Jonathan Jackson talks as Jesse Jr. begins sentence

Jonathan Jackson is the first member of the family to talk about Jesse Jackson Jr. since he reported to prison earlier this week.
November 1, 2013 4:51:15 AM PDT
Jonathan Jackson is the first member of the family to talk about Jesse Jackson Jr. since he reported to prison earlier this week.

Jesse Jackson Jr. is just two days into a 2-1/2 year prison sentence for illegally spending $750,000 of campaign money.

His brother, Jonathan Jackson, says Jackson Jr. is accepting responsibility and moving forward. But Jonathan Jackson, who spoke on a national radio program Thursday, also noted that, at times, there are two systems of justice in this country.

It's been 48 hours since former Congressman Jackson was spotted heading to a North Carolina prison and Thursday, we're hearing from his family in Chicago.

"Yes, my brother has acknowledged doing some wrong for misusing his campaign funds for that he has deep regrets and we accept that.," Jonathan Jackson said.

The former Congressman's brother is friends with Rev. Al Sharpton and talked on his radio show Thursday afternoon, acknowledging that Jackson Jr. must repay every penny.

"He will repay every dime, although no individuals came forward saying they wanted their campaign funds returned, not one taxpayer was hurt, having used one dime," said Jonathan Jackson.

While defending his brother, however, Jackson pointed to this U.S. Politics Today headline. It reads, "Jesse Jackson, Jr. And Jamie Dimon: A tale of Two Systems of Justice." Dimon is the CEO of JPMorgan Chase, which is negotiating a settlement with the government after the mortgage crisis. No bank individuals face criminal charges.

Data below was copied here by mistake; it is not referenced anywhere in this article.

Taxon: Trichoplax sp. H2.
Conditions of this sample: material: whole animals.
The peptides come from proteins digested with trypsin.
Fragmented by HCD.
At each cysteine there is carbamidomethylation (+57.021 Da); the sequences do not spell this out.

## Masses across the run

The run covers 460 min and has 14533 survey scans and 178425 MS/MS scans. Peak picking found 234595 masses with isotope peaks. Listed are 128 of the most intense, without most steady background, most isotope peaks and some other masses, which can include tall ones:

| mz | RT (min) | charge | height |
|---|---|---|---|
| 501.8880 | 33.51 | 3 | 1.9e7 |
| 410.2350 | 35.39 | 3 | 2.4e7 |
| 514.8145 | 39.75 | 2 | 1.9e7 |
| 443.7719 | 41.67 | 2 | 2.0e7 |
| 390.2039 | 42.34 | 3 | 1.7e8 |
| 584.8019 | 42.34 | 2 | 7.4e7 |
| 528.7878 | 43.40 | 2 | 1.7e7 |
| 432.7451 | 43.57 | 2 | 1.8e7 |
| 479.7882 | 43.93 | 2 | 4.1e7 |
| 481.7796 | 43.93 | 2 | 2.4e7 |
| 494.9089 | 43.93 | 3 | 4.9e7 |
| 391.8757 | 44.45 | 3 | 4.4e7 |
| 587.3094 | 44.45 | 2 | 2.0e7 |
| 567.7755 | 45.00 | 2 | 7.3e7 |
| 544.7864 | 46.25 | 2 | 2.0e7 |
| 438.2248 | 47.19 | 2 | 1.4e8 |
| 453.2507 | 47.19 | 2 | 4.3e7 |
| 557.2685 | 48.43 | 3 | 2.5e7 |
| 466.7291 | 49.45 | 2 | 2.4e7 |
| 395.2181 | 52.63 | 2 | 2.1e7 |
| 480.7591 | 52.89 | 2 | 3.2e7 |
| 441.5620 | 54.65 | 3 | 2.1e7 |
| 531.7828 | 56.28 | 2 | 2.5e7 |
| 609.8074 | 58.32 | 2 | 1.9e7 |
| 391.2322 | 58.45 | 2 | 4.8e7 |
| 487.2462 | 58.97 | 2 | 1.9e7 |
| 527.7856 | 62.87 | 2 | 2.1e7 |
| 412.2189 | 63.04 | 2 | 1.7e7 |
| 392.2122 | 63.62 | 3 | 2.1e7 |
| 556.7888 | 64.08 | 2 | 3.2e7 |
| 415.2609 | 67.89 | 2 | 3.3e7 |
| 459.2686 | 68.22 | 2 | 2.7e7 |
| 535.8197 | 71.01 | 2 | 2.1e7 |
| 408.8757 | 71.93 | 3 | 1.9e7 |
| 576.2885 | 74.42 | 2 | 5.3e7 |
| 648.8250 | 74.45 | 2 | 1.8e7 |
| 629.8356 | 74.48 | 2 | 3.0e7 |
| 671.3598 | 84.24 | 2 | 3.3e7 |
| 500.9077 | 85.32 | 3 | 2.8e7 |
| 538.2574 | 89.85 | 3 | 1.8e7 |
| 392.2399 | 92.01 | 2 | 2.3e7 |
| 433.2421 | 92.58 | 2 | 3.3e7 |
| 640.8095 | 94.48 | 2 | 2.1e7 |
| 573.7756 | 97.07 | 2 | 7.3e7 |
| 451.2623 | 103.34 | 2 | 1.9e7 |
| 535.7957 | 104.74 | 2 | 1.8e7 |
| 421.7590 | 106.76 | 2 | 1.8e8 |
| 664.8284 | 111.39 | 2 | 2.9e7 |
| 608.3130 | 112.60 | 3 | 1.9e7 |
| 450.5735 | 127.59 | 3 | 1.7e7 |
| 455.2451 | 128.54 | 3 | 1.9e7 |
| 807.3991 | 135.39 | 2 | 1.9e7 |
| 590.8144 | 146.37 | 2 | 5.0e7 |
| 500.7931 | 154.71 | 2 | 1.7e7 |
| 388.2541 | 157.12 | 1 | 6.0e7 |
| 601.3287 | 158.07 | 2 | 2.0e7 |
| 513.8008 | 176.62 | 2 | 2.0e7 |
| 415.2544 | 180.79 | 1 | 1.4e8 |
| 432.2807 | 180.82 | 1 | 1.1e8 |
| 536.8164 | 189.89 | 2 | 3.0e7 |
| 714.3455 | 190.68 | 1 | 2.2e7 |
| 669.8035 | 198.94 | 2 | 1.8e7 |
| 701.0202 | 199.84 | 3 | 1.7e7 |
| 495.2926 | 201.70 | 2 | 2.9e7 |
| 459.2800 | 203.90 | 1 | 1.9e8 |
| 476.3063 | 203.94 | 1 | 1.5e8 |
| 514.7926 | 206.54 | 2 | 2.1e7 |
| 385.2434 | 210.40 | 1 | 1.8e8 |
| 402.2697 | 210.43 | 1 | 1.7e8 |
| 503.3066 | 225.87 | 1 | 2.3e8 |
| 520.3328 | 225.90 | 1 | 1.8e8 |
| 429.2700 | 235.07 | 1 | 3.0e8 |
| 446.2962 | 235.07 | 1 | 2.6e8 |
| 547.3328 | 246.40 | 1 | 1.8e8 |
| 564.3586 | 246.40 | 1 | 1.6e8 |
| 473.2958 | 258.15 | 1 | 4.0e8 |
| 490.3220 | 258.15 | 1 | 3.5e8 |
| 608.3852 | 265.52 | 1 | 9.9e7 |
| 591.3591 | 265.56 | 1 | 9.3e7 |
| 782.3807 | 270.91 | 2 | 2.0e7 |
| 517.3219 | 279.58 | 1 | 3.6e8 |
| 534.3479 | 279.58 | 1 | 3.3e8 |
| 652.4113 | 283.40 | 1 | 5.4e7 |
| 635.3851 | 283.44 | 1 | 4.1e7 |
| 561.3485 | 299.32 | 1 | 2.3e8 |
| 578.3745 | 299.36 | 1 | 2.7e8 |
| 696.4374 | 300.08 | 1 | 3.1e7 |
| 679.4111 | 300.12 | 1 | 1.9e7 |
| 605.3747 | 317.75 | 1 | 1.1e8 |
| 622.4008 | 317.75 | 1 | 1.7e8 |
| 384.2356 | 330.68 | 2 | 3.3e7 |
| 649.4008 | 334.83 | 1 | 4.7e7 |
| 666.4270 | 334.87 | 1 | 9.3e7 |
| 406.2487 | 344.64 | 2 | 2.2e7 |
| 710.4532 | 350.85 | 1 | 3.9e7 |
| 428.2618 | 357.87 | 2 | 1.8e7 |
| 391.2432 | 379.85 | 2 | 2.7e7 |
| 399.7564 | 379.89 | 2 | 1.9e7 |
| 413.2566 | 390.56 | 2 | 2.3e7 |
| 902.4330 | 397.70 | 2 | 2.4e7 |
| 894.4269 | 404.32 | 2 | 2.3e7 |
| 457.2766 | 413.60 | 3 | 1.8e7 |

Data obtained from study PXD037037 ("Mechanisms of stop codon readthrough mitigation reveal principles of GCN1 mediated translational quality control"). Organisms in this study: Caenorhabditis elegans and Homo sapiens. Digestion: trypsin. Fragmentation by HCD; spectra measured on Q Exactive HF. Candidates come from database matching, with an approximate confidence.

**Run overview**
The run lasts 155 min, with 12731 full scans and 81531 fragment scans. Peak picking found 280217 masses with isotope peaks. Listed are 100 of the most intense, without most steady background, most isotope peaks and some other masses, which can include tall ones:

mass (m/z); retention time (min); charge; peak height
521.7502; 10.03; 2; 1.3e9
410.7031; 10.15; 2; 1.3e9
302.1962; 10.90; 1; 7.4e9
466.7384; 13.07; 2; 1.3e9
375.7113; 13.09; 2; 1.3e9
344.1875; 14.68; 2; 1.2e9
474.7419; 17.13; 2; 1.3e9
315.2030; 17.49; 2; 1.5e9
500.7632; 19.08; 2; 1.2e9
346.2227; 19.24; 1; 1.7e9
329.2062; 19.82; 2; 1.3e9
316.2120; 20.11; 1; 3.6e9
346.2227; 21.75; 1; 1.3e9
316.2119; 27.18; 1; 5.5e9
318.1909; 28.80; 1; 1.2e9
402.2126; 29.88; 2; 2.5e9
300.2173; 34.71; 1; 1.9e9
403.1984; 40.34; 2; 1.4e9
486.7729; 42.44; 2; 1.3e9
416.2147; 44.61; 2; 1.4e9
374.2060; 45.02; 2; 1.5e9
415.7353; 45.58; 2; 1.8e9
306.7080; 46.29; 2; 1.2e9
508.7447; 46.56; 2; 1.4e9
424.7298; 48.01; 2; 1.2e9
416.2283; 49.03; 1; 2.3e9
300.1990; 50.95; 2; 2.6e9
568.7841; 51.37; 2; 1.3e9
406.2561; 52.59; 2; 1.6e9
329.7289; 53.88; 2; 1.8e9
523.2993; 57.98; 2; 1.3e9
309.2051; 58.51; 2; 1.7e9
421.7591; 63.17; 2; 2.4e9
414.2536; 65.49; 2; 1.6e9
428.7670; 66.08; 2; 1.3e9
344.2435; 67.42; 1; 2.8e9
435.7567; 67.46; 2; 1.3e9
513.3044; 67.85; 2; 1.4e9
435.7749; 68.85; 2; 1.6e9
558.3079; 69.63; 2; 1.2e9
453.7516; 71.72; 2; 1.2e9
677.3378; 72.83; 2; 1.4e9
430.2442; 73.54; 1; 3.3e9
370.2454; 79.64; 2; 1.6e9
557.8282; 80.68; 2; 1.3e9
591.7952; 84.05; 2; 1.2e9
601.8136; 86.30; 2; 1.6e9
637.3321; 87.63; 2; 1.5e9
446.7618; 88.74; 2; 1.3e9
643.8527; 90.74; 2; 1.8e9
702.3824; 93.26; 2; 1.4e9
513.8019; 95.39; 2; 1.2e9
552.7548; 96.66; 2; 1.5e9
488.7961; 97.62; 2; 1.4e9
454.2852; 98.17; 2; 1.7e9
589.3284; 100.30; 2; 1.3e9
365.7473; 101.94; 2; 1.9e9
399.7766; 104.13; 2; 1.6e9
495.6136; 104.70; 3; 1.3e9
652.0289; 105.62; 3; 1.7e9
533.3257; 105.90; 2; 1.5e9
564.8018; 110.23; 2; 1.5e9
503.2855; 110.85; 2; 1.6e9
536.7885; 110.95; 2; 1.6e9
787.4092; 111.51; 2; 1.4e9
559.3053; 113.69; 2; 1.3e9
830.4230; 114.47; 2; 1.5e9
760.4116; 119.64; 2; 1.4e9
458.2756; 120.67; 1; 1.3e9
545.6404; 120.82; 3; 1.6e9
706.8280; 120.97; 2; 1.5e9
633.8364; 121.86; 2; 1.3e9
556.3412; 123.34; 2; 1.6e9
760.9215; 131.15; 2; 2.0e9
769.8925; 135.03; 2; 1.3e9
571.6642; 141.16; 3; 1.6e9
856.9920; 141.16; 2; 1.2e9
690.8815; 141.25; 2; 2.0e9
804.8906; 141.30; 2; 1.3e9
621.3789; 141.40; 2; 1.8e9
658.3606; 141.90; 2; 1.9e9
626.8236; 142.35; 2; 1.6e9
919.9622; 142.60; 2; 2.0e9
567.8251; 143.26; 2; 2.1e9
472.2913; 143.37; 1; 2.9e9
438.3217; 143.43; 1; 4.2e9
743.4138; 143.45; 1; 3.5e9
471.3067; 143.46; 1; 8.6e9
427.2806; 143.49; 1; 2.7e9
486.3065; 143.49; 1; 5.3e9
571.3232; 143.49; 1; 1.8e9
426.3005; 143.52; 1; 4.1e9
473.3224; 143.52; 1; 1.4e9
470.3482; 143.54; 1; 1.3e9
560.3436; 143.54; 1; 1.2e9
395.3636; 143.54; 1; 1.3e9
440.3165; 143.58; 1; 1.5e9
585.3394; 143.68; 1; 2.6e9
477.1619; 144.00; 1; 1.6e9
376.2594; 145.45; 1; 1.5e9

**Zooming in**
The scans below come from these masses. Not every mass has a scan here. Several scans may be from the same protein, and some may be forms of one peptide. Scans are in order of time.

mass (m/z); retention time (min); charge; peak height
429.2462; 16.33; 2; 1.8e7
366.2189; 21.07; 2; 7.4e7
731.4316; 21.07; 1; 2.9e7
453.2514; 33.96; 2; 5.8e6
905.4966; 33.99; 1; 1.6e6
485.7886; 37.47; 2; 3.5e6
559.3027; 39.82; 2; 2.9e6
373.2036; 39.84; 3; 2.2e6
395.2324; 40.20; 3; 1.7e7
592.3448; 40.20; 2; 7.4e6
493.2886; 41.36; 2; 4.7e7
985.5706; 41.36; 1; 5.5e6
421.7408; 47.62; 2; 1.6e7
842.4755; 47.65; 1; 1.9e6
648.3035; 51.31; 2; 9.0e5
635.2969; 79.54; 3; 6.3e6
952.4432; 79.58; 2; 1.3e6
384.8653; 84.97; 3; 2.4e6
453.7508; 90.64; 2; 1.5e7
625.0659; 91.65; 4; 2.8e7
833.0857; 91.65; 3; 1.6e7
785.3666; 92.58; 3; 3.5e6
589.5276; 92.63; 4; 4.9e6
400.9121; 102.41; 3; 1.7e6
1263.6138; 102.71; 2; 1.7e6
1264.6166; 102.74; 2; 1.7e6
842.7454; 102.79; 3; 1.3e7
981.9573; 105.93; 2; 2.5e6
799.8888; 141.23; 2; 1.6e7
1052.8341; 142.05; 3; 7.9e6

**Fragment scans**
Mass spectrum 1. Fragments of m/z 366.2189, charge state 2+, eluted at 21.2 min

"There is a bigger issue besides my brother's case, but it does bring the issue of proportionality into view," Jonathan Jackson said.

On the radio show the words "racial injustice" were used, questions about fairness between Jackson Jr. and those in the banking industry.

"The issue is what has been the cost of mortgages and foreclosures and destroying of credit in our community that continues to go on," Jonathan Jackson said. "Not one banker has been held accountable for any of these crimes."

Jonathan Jackson and Rev. Sharpton, along with other guests on the program, talked about racial disparities in the justice system and how that impacts the rest of the African-American community.

Jonathan Jackson also told ABC7 Eyewitness News he plans to speak more about his brother's situation at Rainbow PUSH headquarters Saturday morning.